Why bother with inquiries into disasters when, say noted economists Brian Easton and Geoff Bertram, everything is Roger Douglas' fault: "Pike River, leaky homes, finance companies - costly in both money and lives - is seen as the belated price New Zealand is paying for chucking away its rulebooks in the late 1980s."

Easton blames Rogernomics for Pike River's 29 miner deaths and, furthermore, suicides by owners of leaky homes.

Why? Because Sir Roger's Government was "too hands-off" with regulations in these areas, Easton said last week.

Bertram reckons New Zealand is "a laughing stock in many overseas jurisdictions. They look at our regulatory arrangements and roll their eyes."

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So that's why immigration officials wipe away tears of mirth and pick themselves up off the floor every time I enter a foreign country and hand over my passport for stamping.

Actually, I blame Sir Robert Jones. His New Zealand Party unseated Muldoon, the Great Libertarian (as Sir Robert recently called him, give or take the occasional wage and price freeze) paving the way for Rogernomics. If Jones were PM there'd be no tattoos, sunglasses on heads, cellphone use in public, swigging from waterbottles, women who shriek or dress like clowns, or men behaving in an ungentlemanly fashion. They'd all be family men. Like Bob.

But Easton and Bertram are quite right. All this choice and freedom is killing us. We should repair to Nanny Muldoon's policies with haste.

By law, only four trading banks were permitted. They opened at 10am and closed at 3pm. There were no ATM machines. If you wanted cash for the weekend, you withdrew money on Friday before the bank closed. Interest was set on savings accounts at 3 per cent.

To send money overseas you bought money orders from the Post Office. Above a certain amount "about $5 a day" you applied to the Reserve Bank. Same for international magazines - you filled out a form, sent it to the Reserve Bank, and got permission from Nanny to send funds offshore.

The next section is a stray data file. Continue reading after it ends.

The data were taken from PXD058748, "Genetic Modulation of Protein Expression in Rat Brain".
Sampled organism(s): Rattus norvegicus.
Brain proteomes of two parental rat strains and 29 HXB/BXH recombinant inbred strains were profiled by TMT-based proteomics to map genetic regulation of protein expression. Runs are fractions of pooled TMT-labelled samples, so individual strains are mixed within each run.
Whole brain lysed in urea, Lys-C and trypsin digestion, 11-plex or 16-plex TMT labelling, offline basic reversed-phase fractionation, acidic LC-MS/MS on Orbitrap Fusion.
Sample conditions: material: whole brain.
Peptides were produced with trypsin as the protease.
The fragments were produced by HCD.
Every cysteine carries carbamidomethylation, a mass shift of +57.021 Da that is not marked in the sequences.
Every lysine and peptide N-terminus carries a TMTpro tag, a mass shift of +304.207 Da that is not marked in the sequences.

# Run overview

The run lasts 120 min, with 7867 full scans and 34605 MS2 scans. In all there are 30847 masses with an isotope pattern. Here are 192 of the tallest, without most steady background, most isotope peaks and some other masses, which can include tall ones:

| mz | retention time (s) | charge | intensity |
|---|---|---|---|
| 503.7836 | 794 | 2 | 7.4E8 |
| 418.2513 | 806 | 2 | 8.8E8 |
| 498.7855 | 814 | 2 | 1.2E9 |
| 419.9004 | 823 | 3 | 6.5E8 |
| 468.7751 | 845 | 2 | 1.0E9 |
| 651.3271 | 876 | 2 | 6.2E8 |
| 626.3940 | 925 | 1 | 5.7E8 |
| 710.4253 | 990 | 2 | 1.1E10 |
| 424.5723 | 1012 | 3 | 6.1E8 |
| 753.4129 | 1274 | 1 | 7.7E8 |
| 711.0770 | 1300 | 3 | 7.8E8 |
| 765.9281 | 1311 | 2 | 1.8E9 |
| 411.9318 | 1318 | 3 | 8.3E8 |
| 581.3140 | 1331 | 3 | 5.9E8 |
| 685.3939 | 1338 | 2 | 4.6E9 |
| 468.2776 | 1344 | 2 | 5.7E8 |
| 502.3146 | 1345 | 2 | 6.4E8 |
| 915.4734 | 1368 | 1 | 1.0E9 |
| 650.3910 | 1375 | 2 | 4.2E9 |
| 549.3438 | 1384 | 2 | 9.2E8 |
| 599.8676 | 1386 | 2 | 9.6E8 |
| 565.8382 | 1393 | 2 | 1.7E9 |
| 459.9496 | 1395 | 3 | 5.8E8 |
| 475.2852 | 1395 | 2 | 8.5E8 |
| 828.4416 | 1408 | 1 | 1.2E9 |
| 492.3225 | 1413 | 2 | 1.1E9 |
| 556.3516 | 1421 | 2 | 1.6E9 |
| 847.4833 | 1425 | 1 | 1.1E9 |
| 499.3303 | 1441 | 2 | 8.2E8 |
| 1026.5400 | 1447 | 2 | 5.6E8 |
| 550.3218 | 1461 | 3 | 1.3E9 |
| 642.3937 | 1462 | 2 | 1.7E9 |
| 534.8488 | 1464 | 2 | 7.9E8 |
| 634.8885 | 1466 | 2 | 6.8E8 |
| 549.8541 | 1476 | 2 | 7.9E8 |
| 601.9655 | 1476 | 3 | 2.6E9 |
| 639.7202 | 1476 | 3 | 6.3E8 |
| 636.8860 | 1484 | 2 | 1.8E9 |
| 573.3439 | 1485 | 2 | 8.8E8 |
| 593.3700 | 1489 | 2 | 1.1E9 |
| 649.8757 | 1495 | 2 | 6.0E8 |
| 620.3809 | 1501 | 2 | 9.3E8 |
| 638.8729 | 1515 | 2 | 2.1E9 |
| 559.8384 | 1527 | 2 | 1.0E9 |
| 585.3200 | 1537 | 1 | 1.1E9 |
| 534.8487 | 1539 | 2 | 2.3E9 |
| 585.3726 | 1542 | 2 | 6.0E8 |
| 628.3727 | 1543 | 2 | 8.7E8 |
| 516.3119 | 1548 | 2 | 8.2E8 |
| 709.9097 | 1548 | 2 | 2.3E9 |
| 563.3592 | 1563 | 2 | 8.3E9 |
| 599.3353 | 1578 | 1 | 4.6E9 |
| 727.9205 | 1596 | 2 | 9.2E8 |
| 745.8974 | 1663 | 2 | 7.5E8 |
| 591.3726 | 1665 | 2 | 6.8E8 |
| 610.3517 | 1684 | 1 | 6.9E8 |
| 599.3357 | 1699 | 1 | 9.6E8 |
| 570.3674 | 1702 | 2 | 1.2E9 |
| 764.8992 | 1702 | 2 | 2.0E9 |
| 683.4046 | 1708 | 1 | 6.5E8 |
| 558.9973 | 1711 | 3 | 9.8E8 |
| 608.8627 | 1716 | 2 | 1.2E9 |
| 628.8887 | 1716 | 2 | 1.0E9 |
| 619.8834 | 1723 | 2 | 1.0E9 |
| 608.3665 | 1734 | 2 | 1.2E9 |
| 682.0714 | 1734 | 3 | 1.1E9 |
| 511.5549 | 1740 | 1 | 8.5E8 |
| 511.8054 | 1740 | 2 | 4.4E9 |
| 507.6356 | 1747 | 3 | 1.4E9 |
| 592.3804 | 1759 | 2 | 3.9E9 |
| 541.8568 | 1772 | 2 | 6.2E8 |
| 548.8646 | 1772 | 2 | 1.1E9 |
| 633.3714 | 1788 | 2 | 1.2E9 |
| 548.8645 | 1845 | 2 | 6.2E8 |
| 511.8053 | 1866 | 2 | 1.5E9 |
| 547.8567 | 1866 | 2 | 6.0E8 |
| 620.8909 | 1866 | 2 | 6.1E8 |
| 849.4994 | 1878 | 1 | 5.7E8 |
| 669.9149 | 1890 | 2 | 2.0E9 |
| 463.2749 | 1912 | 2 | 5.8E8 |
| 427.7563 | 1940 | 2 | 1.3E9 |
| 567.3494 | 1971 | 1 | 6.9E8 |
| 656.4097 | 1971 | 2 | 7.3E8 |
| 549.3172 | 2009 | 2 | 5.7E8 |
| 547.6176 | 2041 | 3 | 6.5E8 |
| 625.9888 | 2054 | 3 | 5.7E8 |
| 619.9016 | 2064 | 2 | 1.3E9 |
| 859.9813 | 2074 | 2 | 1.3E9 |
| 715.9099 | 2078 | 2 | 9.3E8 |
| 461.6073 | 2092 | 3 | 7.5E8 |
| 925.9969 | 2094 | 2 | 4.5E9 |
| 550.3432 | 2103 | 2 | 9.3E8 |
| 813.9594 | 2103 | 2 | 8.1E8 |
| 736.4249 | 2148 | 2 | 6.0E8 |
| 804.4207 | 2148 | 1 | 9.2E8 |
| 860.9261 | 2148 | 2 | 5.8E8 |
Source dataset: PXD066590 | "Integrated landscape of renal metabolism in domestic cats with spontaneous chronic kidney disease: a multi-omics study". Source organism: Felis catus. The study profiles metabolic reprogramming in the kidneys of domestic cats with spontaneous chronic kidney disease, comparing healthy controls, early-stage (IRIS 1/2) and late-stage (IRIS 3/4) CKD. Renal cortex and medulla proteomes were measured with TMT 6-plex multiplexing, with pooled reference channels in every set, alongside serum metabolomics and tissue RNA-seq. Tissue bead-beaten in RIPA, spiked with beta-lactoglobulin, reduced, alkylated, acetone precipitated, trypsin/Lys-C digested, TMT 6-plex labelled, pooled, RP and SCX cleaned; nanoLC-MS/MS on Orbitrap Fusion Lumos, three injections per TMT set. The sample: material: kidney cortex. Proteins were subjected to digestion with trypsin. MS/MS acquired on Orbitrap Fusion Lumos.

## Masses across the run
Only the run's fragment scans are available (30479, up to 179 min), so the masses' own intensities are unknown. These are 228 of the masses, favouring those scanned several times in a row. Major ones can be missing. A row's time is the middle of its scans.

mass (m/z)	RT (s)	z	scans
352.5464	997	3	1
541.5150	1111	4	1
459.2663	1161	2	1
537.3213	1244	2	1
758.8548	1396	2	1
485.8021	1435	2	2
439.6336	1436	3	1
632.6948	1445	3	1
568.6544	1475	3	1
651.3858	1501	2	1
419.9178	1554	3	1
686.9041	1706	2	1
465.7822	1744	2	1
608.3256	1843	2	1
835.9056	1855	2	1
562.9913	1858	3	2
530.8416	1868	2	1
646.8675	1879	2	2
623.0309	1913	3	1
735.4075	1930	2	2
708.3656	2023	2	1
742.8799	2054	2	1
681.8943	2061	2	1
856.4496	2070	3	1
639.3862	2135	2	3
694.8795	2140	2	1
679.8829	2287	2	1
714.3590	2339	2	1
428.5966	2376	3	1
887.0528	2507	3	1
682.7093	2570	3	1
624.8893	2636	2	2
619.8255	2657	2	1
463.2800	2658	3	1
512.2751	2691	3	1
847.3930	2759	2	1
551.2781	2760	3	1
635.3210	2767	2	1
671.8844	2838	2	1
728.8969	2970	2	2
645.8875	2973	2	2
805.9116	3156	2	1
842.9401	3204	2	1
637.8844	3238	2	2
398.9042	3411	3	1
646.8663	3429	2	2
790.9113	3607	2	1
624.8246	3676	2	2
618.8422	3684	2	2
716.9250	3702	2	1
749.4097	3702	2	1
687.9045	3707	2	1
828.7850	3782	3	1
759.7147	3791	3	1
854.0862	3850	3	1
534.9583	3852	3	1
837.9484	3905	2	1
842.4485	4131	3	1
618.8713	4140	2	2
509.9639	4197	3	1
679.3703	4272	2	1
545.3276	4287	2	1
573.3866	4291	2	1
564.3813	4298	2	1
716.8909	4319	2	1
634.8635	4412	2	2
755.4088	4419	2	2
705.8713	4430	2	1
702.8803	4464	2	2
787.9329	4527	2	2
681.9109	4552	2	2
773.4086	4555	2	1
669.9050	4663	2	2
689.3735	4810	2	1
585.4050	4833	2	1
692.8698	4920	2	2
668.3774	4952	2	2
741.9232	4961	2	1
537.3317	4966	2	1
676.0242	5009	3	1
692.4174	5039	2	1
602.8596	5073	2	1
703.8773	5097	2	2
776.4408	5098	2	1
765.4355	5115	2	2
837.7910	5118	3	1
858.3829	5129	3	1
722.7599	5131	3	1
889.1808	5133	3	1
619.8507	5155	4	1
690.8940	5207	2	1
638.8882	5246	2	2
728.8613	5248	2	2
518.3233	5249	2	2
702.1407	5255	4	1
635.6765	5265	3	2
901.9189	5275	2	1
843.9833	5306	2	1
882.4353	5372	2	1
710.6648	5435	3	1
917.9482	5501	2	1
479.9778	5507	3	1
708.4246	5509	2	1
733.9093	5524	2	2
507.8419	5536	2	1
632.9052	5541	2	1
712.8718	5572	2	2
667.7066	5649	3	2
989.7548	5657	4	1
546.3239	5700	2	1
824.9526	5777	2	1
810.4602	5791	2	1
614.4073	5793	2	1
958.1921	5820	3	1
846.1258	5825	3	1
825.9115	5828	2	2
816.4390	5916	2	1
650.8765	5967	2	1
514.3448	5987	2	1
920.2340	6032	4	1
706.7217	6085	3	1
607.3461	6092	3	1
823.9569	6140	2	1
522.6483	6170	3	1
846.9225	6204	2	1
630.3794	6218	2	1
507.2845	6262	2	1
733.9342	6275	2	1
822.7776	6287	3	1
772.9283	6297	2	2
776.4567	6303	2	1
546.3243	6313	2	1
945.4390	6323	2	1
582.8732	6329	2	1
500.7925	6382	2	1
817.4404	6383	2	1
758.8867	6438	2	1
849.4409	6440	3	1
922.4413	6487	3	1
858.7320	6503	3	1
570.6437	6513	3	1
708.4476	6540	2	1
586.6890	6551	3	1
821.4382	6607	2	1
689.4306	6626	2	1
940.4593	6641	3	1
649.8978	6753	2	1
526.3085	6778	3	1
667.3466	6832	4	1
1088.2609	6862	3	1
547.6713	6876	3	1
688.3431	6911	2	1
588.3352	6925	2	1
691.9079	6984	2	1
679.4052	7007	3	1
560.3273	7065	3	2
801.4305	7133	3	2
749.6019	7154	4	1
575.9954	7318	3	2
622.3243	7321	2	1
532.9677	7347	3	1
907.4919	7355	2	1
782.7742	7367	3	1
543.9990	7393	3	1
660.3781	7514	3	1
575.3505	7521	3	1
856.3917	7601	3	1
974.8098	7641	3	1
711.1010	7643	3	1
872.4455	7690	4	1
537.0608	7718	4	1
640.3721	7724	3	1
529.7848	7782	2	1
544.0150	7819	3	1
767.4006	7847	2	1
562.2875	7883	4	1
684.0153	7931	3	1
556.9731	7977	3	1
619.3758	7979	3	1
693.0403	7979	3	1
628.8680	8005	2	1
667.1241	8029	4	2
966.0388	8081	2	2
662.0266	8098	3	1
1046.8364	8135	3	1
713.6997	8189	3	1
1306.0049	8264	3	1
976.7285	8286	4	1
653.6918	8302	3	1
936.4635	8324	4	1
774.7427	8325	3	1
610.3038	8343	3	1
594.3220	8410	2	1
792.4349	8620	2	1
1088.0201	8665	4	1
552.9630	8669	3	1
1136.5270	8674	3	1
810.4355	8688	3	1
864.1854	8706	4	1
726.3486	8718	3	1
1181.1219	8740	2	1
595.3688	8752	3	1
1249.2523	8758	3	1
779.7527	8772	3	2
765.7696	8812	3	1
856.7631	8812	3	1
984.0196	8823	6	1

No lives must be risked in the spending of this money. And marginal tax rates will go back to 66 per cent, kicking in at $30,000.

Why stop the death toll culpability at 29? What about those killed while driving to the shops on weekends? Shop trading hours were finally liberalised in 1989. Surely we can blame Rogernomics for that?

We should return to Nanny-enforced leisure time, when weekends were for washing the car and family fun. Friday night was late-night shopping - a great privilege (some might say it was blighted by bodgies and widgies). And we were allowed, by Nanny, one special late-night shopping near Christmas (when dads disappeared to pubs.

Rogernomics should be blamed for the 25 drivers killed while using their cellphones. These are weapons of mass destruction. Douglas liberated telecommunications.

In 1985 the state-owned Post Office stockpiled 2000 spare desks and chairs, and a two-year supply of dial phones nobody wanted.

Before you got a new phone you had to prove the one you had was beyond repair - but that was okay because nobody died and the phones didn't leak.

When the state owned our assets, the Post Office landed 13,000 faulty telephones, and a further $30 million of PABX equipment stayed in storage until someone felt like fixing the software. The numbers of people on waiting lists for telecommunications services nearly doubled in the three years to 1985, from 8000 to 15,000. But nobody overseas laughed at us.

How comforting were the arms of Nanny, pre-1984, when she decided what we could and couldn't buy. Government chose who could have import licences, and which local manufacturers should be protected.

It doesn't matter if New Zealand families can't afford cheap clothes and shoes for their children. That's not the point. It's Nanny's job - as these two erudite economists will happily point out - to protect the privileged, not the consumers who want to shop around, or go online, for cheaper goods.

Competition hurts producers, manufacturers, banks, supermarkets - goodness, even those selling milk and vegetables. Here, let Nanny put a plaster on it.